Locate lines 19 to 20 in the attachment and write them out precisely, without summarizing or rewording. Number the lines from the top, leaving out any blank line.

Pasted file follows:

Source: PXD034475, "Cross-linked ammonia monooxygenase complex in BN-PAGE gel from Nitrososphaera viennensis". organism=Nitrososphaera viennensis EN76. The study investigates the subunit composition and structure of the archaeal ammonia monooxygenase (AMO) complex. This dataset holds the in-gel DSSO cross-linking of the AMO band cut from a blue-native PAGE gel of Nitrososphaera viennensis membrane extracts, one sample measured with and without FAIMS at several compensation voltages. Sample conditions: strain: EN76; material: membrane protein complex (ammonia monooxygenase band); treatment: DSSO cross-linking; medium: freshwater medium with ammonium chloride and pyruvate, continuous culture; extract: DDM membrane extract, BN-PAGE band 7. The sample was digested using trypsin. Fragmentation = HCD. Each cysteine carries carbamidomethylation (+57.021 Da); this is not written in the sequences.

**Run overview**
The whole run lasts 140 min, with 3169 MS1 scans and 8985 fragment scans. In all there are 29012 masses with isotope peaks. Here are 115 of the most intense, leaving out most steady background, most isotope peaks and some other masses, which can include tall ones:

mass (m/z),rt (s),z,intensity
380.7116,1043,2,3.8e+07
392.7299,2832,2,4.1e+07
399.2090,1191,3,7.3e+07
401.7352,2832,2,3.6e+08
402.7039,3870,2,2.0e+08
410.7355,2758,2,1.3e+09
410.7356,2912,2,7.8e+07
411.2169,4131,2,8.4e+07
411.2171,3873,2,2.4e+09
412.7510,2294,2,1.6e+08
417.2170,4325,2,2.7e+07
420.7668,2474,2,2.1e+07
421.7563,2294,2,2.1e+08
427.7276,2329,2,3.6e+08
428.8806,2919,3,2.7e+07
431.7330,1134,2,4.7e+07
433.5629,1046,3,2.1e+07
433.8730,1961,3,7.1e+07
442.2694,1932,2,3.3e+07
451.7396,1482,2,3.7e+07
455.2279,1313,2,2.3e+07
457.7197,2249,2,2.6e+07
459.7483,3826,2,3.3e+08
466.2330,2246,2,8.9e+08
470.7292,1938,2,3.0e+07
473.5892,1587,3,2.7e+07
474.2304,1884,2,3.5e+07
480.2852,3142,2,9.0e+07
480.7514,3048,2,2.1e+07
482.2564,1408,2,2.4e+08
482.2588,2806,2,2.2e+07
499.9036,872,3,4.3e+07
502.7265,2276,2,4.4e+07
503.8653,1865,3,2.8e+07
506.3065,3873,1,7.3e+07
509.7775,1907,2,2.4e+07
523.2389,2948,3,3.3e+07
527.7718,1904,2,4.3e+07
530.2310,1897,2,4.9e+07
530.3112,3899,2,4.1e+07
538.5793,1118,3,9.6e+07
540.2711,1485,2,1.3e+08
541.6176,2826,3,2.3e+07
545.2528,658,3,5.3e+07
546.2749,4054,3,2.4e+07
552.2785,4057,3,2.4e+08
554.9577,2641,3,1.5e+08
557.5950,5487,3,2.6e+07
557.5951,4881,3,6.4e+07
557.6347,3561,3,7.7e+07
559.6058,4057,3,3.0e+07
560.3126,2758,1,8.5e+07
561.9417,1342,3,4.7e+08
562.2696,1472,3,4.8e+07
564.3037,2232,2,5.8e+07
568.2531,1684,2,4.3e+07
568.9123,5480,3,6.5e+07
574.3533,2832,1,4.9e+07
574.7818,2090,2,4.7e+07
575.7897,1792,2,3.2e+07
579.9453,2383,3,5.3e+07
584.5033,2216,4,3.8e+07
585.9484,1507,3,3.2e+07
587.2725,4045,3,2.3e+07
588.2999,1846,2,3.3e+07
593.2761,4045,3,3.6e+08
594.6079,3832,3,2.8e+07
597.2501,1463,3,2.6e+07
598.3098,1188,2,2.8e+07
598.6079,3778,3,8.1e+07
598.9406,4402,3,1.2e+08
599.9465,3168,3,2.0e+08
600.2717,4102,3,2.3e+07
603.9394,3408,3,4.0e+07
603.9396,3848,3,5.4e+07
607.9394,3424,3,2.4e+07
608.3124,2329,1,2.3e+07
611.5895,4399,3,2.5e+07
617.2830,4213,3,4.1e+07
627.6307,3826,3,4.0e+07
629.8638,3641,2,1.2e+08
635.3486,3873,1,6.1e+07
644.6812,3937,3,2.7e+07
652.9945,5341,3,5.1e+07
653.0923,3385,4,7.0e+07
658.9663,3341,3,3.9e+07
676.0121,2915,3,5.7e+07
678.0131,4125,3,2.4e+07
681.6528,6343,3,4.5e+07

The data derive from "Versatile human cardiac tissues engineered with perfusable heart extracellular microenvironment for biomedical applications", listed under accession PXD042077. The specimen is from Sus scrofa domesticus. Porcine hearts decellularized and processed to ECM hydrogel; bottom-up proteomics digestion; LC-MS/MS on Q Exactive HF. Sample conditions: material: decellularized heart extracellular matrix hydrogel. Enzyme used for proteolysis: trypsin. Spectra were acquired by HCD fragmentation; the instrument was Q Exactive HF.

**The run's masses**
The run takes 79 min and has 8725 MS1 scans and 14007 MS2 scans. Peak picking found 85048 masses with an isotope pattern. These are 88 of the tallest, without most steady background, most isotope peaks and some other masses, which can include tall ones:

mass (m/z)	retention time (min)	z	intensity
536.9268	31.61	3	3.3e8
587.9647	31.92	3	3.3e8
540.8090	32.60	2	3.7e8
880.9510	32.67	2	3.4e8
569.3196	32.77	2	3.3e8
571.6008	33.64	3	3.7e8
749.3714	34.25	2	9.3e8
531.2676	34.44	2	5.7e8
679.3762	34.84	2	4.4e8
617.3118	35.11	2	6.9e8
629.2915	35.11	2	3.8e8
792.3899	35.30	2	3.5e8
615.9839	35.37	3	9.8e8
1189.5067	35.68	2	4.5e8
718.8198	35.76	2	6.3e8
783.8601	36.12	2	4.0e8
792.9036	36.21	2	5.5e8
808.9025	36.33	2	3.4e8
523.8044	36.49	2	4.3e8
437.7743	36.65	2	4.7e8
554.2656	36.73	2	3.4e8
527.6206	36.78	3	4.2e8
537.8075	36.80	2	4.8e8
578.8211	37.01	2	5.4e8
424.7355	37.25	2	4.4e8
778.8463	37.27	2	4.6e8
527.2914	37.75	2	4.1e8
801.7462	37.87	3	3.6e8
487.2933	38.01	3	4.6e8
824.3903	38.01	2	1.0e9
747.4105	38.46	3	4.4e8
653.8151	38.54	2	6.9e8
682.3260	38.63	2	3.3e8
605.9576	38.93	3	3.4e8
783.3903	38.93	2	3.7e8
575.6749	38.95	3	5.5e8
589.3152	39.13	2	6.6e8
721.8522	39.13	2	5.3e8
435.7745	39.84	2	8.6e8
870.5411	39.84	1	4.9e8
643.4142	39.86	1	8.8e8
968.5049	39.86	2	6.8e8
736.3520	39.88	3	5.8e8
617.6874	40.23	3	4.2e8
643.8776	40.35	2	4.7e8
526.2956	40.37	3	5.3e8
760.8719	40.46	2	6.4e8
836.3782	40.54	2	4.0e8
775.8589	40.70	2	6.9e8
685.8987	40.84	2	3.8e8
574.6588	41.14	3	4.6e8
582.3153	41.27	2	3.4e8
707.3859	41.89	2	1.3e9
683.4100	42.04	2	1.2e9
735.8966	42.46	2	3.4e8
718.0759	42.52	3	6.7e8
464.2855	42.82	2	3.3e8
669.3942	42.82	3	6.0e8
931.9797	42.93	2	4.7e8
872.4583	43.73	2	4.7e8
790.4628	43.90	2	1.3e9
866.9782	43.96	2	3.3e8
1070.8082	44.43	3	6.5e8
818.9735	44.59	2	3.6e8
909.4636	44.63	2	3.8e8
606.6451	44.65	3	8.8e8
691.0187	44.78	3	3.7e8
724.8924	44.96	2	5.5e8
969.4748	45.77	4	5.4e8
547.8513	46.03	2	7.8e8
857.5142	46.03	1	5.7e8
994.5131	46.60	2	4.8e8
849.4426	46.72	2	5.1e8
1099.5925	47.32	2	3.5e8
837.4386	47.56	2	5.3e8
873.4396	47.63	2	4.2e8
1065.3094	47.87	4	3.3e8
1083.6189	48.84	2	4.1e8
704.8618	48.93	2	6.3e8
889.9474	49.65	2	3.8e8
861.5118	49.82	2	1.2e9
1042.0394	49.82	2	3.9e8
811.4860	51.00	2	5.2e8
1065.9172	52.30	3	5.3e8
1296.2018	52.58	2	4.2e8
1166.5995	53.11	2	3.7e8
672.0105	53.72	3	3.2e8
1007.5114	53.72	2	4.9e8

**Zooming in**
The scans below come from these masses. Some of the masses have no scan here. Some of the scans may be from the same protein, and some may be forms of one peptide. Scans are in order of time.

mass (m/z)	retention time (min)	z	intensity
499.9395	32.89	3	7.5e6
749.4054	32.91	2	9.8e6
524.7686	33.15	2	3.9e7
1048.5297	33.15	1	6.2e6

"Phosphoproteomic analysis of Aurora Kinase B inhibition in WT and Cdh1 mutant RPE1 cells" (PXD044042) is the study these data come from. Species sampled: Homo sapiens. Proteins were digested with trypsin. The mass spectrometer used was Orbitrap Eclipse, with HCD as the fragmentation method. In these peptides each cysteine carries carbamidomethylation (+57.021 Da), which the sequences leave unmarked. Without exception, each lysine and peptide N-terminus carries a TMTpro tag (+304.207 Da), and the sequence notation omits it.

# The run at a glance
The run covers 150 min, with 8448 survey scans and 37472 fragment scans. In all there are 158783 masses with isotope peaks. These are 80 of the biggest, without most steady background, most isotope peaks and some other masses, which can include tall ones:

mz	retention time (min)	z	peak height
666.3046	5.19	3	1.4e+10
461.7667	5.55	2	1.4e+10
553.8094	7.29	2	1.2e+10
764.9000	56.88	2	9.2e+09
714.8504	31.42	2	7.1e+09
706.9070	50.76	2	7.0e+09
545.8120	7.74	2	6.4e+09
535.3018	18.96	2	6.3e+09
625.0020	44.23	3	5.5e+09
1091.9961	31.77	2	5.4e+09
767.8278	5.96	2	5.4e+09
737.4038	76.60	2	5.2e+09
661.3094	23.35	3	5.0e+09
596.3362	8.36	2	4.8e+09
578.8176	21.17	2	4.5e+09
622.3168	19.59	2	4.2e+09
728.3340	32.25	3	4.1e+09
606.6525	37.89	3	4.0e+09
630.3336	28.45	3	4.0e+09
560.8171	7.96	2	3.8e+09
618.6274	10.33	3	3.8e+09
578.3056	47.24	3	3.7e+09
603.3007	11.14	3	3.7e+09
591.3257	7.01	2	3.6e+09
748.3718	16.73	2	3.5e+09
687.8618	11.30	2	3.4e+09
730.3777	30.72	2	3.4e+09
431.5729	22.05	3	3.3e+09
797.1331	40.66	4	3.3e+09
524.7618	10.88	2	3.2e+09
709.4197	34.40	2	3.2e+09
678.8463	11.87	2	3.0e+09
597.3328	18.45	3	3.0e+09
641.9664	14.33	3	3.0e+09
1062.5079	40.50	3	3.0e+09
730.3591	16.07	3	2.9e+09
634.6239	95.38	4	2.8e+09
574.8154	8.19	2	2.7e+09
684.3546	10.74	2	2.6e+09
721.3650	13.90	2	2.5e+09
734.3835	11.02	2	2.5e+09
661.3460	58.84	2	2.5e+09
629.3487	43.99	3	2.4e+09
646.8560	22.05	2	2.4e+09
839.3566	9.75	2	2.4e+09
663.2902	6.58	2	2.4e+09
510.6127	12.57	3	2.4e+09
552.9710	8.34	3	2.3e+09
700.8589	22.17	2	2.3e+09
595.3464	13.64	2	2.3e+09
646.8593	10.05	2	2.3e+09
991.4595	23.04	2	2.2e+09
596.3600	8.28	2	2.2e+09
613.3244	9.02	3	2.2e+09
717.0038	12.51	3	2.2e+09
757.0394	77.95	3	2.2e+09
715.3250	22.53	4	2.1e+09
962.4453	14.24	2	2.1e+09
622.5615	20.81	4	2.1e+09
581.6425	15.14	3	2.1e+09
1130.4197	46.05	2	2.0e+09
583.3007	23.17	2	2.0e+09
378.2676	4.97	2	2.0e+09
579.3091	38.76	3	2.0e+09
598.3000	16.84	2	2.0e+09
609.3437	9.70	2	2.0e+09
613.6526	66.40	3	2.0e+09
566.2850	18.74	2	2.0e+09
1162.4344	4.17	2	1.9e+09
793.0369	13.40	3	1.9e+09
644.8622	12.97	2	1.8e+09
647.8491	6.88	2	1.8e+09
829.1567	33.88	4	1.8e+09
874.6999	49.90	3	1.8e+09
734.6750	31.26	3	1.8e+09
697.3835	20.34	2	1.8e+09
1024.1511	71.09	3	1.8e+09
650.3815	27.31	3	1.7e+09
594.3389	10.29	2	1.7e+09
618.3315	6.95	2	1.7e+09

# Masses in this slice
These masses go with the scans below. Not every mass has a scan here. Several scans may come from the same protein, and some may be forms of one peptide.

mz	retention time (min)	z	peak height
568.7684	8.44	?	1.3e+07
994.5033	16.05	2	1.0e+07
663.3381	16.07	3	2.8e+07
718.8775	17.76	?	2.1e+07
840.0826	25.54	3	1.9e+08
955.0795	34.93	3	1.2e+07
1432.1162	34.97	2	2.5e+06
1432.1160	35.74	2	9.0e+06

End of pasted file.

428.8806,2919,3,2.7e+07
431.7330,1134,2,4.7e+07